code 128 font for excel 2010 4: ATM and ISDN in Objective-C

Printing PDF417 in Objective-C 4: ATM and ISDN

4: ATM and ISDN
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This chapter covers two widely adopted WAN technologies: Asynchronous Transfer Mode (ATM) and Integrated Services Digital Network (ISDN) ATM covers the need for incredibly high-speed data, voice, and video transfers, whereas ISDN covers the need for moderatespeed data and voice connections in areas where no other low-cost possibilities (such as Digital Subscriber Line [DSL] or cable) exist, as well as providing demand-dial connections that are significantly faster than Plain Old Telephone Service (POTS)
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Asynchronous Transfer Mode (ATM) is a relatively new technology (compared to Frame Relay, anyway) that is becoming the technology of choice for high-speed multiservice connections ATM came about because of a growing need for a technology that could support many different types of traffic over varying distances, across administrative and national boundaries, at a wide variety of speeds, and with full quality of service (QOS) support As a result, ATM is one of the most complex and versatile protocols in use today Luckily, most network administrators and engineers don't need to understand all of the complexity behind ATM Therefore, this chapter simply covers the basics of ATM and how it works in most environments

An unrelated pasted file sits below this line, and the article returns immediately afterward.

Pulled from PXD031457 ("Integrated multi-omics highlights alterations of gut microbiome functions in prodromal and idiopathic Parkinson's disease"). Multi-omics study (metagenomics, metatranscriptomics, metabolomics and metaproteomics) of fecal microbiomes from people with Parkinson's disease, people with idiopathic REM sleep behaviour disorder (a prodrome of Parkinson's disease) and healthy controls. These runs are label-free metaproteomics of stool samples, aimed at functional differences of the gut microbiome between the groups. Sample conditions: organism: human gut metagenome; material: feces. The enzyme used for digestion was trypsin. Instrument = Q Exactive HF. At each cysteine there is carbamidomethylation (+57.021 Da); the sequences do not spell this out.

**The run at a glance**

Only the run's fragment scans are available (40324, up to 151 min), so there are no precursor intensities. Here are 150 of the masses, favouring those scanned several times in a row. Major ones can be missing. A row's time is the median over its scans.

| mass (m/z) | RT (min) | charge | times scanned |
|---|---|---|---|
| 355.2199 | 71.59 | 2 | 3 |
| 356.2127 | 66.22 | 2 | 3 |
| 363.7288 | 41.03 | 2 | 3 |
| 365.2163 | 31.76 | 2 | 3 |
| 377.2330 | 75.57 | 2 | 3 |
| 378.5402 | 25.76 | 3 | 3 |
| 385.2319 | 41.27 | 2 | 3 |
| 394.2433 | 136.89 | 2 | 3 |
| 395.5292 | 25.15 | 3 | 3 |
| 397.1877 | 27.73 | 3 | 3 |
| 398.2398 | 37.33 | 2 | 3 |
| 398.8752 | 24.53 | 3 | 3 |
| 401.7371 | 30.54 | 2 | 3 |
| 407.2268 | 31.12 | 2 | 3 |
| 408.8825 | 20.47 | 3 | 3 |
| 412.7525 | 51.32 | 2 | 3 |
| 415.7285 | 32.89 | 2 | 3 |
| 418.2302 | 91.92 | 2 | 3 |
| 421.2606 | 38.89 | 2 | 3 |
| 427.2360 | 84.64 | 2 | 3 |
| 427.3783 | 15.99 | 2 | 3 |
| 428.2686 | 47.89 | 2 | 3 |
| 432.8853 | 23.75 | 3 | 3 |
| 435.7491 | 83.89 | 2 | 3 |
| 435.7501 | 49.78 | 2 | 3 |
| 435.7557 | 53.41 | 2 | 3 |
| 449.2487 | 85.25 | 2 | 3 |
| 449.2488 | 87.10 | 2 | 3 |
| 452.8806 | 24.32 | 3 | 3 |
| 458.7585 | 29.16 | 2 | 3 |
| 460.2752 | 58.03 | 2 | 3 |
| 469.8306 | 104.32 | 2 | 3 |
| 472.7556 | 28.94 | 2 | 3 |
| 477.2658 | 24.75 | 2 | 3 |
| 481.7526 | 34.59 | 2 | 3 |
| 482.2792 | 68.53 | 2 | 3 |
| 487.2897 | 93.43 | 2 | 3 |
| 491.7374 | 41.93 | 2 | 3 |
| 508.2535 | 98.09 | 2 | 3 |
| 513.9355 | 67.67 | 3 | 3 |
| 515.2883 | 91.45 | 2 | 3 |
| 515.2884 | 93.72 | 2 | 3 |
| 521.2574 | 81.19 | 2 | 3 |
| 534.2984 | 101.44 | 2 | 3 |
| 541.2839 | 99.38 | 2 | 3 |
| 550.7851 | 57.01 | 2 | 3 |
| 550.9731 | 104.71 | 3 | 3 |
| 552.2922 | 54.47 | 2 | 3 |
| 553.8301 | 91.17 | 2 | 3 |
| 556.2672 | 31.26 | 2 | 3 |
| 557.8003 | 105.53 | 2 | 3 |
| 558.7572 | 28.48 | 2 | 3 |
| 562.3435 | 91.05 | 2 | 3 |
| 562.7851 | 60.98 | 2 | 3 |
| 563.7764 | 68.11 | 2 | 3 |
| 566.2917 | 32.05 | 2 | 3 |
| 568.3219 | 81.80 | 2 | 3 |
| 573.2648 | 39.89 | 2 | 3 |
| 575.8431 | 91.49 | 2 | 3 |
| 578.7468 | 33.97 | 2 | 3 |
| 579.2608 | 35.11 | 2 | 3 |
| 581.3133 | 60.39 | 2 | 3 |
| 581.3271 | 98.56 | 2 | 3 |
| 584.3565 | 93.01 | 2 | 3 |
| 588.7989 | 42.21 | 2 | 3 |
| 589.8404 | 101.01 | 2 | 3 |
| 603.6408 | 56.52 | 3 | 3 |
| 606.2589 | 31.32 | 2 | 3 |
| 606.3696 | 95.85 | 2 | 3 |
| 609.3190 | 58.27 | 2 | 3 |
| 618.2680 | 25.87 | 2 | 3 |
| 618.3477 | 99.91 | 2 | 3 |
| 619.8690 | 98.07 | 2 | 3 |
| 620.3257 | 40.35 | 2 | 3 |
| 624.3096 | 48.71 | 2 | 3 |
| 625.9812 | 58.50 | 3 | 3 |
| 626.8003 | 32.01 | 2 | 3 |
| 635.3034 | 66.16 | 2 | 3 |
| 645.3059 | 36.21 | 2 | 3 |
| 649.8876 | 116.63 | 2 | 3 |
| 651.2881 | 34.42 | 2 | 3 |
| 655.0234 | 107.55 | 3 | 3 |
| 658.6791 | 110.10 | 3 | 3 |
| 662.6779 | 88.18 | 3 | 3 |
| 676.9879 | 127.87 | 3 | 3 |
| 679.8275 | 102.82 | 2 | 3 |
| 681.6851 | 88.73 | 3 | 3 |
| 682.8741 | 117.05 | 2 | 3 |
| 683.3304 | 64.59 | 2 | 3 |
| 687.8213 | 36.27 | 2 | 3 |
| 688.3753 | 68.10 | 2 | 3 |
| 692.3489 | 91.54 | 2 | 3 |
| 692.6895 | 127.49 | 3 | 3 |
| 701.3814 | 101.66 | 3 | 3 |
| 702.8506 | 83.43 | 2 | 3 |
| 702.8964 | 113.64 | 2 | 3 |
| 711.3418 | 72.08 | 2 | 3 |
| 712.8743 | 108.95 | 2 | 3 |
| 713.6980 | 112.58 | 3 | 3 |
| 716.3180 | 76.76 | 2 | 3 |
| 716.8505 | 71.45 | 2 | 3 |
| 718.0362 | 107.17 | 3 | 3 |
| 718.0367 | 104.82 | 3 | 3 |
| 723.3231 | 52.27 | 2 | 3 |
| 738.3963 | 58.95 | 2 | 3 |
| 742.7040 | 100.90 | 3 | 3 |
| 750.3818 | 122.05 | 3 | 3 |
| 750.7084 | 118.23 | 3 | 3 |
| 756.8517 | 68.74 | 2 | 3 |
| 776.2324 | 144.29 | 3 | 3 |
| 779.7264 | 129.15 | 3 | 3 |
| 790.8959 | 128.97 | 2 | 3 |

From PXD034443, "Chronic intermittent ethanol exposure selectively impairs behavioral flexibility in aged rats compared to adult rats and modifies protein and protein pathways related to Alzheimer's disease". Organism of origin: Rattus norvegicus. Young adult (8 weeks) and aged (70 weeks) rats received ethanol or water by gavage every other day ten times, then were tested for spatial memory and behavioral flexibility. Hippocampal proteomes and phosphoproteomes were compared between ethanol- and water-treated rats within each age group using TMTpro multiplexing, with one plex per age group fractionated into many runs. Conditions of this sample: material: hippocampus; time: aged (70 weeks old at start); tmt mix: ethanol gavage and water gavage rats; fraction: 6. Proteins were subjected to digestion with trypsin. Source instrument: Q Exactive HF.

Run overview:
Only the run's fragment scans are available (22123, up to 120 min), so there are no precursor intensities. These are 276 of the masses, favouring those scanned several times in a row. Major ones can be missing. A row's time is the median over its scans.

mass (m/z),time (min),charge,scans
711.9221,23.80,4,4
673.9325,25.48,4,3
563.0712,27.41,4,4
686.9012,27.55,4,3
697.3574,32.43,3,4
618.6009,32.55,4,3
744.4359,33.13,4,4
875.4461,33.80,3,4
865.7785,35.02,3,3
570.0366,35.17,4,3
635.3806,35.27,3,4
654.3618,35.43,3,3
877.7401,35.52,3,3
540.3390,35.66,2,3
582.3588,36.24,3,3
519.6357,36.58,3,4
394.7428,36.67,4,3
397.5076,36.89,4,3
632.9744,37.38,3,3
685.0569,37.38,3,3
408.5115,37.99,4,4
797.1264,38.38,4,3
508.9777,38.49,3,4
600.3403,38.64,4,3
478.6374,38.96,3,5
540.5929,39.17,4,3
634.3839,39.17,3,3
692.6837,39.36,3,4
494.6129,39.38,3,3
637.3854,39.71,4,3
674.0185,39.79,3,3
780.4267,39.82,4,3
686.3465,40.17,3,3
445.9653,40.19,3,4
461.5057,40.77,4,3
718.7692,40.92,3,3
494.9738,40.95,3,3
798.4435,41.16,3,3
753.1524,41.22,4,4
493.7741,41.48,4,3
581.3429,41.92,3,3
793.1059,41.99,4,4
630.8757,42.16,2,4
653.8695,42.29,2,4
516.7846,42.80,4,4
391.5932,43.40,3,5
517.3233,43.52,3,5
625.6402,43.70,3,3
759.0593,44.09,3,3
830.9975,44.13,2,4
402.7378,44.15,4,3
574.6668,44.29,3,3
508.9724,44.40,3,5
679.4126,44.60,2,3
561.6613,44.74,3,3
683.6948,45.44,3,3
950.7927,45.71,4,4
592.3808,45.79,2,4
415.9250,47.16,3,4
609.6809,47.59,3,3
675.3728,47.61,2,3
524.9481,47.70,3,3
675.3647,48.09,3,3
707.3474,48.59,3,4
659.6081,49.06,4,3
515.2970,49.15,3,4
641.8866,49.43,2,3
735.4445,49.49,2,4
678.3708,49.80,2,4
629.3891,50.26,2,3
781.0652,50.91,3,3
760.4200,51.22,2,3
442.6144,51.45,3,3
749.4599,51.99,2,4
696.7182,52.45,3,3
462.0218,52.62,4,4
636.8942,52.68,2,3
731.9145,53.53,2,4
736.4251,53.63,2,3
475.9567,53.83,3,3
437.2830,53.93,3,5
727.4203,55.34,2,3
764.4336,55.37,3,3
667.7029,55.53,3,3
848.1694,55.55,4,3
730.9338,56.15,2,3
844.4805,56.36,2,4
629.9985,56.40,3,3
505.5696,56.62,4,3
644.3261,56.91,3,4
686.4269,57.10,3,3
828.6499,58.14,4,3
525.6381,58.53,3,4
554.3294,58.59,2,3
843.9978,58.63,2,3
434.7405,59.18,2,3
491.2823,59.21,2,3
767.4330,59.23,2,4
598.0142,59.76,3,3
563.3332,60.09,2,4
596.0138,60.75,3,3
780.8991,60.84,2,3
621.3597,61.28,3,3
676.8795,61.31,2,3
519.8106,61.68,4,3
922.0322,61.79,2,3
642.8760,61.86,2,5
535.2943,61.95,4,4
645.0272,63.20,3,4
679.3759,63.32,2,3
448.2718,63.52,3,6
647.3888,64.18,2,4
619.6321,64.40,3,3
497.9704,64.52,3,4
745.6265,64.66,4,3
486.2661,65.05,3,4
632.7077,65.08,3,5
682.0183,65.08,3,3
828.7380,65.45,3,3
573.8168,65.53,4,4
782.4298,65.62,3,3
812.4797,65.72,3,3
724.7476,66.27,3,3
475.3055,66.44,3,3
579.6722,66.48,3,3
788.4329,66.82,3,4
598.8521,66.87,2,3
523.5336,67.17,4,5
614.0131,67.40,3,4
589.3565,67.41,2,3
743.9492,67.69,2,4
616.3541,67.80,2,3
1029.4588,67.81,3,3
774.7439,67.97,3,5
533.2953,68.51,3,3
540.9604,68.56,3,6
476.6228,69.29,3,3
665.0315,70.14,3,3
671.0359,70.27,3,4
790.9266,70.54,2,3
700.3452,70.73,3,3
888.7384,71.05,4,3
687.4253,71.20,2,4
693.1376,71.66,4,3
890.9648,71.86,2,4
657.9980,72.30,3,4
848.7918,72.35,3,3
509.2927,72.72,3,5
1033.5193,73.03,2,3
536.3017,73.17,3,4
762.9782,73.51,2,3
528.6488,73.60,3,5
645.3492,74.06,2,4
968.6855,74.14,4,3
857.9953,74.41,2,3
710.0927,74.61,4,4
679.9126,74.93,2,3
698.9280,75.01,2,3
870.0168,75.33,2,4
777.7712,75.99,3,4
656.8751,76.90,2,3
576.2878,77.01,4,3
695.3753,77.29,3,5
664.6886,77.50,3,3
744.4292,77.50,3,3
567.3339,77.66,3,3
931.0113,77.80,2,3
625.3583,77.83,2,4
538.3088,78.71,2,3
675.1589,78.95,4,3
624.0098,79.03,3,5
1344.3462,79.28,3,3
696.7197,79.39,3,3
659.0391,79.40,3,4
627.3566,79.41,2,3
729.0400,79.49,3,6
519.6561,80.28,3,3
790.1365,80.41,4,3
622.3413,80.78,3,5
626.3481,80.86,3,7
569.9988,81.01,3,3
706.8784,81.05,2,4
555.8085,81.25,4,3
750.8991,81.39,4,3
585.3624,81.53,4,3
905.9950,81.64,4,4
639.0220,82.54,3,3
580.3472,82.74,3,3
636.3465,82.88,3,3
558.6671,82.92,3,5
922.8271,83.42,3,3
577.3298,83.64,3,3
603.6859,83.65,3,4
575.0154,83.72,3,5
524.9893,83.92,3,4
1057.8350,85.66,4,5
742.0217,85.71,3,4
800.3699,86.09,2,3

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ATM is a technology that doesn't map very well to the OSI model because it was built using the broadband ISDN (BISDN) model However, it maps primarily to the datalink layer, with some specifications that could be placed in the physical and network layers Central to ATM is the concept of multiservice transmissions The requirement that ATM be able to adequately handle many types of transmissions has led it to become quite a bit different from the other protocols that we have discussed However, it is also quite similar to Frame Relay, including the concept of virtual circuits (VCs) Virtual Circuits Like frame relay, ATM uses virtual circuits both permanent virtual circuits (PVCs) and switched virtual circuits (SVCs) to make and address connections to other ATM devices